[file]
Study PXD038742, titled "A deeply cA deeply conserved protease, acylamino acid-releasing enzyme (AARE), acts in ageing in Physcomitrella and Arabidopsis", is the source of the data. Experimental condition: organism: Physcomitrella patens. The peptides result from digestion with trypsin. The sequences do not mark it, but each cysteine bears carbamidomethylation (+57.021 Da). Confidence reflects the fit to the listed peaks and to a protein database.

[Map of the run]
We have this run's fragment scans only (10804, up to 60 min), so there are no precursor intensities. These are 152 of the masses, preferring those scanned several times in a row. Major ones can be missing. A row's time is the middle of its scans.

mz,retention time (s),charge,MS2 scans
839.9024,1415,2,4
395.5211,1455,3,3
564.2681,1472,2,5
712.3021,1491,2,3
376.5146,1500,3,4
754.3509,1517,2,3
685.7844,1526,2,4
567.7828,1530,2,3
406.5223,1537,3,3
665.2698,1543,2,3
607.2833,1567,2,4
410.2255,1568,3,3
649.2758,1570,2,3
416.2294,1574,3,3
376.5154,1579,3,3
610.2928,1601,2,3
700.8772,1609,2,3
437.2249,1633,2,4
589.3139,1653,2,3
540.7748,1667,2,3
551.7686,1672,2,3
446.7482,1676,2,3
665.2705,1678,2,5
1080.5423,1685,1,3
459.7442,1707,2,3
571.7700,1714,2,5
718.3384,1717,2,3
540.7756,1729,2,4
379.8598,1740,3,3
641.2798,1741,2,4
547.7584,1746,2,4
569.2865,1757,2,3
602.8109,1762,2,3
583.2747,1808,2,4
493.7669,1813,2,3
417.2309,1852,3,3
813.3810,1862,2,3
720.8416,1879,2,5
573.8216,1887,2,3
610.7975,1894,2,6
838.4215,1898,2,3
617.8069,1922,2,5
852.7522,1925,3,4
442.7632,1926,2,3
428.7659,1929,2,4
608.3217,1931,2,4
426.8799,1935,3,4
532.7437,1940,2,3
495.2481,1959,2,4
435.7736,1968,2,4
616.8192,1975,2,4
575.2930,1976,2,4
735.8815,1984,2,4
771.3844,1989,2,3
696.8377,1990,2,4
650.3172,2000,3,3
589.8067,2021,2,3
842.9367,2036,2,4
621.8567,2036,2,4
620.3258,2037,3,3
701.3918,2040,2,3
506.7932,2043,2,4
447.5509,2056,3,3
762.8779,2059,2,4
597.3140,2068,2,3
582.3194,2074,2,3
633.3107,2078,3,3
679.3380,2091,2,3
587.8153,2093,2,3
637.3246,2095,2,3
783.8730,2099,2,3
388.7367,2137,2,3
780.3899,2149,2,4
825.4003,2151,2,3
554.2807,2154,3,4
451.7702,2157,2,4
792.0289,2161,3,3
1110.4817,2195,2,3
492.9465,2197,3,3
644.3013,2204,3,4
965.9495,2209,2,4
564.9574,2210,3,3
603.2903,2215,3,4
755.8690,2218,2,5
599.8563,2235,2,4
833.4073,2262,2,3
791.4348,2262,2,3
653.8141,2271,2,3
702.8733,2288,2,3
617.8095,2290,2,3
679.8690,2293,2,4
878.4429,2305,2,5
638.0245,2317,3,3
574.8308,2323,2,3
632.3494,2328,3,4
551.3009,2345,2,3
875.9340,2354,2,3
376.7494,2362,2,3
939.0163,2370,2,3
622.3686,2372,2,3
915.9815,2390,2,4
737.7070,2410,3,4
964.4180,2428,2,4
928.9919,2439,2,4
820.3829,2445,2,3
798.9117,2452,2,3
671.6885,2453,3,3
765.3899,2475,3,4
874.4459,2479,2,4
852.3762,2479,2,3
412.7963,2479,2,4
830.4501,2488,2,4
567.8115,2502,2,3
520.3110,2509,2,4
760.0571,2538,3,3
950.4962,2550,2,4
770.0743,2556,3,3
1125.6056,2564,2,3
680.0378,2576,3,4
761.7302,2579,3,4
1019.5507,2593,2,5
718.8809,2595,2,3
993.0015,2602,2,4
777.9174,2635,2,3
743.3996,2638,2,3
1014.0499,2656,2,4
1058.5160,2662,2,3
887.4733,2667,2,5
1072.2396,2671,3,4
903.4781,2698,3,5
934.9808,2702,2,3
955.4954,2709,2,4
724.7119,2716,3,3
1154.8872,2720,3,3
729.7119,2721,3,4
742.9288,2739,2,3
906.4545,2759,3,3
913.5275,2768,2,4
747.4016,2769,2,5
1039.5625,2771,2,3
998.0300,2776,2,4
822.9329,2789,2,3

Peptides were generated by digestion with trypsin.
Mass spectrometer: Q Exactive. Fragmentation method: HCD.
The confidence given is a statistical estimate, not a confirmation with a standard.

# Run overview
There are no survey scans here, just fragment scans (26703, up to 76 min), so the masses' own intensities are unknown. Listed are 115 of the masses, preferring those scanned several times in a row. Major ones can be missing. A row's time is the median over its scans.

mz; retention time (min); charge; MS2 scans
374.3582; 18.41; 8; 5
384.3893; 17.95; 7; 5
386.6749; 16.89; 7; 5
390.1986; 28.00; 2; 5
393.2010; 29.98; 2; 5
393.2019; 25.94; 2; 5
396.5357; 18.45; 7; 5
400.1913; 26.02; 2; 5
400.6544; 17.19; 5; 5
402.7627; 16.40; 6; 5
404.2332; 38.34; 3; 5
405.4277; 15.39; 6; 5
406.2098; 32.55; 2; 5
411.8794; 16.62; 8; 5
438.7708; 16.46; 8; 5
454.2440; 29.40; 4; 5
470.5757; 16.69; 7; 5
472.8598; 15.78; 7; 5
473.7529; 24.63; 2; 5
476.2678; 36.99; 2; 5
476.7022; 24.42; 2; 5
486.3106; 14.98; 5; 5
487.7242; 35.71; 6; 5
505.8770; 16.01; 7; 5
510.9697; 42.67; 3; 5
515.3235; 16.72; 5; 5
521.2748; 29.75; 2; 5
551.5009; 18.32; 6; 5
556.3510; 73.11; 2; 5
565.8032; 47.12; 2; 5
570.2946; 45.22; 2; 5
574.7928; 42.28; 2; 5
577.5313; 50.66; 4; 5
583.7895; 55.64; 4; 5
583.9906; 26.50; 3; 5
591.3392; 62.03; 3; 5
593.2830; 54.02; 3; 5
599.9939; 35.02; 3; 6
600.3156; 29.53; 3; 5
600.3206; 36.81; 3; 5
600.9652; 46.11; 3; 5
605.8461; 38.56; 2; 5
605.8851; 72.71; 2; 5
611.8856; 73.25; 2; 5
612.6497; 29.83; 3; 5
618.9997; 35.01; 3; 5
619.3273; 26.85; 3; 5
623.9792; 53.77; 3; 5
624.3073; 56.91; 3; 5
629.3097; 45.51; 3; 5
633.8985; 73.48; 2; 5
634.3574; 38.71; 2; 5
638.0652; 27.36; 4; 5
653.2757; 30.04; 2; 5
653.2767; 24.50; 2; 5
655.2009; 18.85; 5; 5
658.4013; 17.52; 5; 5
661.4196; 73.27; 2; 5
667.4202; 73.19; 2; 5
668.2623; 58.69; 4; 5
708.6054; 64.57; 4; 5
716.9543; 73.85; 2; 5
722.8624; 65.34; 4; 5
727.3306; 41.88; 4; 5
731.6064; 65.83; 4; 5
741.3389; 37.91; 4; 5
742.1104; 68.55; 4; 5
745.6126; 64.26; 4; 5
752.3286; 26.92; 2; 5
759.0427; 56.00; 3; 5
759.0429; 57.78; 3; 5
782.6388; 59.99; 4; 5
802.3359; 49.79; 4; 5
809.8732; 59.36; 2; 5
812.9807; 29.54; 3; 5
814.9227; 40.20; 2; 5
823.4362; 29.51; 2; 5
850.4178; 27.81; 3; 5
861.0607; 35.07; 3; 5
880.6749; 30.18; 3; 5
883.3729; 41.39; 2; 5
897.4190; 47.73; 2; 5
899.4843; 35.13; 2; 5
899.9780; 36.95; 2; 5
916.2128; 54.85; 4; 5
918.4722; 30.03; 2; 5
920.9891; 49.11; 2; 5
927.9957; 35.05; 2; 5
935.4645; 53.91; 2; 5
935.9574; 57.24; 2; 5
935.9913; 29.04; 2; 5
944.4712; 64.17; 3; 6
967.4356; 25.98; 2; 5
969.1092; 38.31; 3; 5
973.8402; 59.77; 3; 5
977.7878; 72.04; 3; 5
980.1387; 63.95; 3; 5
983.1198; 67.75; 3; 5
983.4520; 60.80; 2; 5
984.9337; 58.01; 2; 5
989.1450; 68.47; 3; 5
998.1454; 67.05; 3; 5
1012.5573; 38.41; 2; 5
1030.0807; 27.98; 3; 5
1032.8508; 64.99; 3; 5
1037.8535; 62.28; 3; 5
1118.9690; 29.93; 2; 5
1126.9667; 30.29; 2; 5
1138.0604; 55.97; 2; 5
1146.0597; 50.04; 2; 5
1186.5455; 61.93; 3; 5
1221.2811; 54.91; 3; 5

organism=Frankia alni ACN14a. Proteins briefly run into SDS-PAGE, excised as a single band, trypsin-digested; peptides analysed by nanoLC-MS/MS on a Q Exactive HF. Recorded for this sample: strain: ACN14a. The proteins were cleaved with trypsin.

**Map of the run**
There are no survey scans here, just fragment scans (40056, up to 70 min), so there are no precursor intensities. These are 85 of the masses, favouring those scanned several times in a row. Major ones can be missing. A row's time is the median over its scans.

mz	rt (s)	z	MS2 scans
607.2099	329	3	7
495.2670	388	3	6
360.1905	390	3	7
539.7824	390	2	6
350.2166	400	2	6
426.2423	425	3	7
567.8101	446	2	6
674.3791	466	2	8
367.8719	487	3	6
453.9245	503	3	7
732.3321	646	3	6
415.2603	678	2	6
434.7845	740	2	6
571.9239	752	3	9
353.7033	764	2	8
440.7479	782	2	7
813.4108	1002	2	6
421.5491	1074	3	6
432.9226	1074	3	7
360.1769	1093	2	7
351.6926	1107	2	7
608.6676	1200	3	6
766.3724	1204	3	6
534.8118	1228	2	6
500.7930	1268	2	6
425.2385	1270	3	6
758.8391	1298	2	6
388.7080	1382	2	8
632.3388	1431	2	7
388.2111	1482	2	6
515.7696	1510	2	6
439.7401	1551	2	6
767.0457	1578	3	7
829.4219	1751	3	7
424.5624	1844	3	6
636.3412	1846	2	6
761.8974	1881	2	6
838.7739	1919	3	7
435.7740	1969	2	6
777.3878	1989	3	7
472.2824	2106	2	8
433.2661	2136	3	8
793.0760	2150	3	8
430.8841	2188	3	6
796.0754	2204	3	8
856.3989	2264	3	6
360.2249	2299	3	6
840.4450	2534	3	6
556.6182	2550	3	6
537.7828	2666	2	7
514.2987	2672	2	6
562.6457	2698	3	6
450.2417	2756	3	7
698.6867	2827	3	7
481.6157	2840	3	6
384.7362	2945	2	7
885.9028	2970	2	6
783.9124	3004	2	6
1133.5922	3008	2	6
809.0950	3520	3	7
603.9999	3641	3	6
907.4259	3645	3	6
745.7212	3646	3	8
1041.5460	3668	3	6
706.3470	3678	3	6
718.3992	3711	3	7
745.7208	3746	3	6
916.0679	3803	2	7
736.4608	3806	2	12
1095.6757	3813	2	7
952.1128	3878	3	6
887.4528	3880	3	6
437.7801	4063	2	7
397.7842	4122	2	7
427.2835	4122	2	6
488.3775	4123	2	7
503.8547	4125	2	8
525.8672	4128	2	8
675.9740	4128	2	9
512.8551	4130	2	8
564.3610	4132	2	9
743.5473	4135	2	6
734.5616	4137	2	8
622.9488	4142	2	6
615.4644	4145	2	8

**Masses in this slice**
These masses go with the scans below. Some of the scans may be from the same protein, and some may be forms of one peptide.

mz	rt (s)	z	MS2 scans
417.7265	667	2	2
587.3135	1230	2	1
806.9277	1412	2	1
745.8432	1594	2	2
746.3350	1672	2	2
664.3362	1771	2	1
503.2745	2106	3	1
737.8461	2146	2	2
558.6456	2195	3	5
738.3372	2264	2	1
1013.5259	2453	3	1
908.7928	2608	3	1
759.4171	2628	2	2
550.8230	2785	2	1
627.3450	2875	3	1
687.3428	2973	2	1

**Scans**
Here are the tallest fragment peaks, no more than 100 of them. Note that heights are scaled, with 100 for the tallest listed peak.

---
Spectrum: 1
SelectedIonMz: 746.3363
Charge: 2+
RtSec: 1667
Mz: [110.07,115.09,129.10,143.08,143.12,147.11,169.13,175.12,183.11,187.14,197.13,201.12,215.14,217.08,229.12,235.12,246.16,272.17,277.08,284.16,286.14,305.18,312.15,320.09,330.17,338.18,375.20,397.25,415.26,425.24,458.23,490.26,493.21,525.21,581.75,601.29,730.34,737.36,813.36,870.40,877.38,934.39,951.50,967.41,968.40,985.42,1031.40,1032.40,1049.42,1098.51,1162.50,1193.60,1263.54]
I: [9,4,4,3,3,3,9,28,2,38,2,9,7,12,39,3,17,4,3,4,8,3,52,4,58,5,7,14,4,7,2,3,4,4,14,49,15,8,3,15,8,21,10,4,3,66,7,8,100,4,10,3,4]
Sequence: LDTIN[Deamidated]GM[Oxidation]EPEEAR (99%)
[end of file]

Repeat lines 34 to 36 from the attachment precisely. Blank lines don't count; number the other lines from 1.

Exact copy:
641.2798,1741,2,4
547.7584,1746,2,4
569.2865,1757,2,3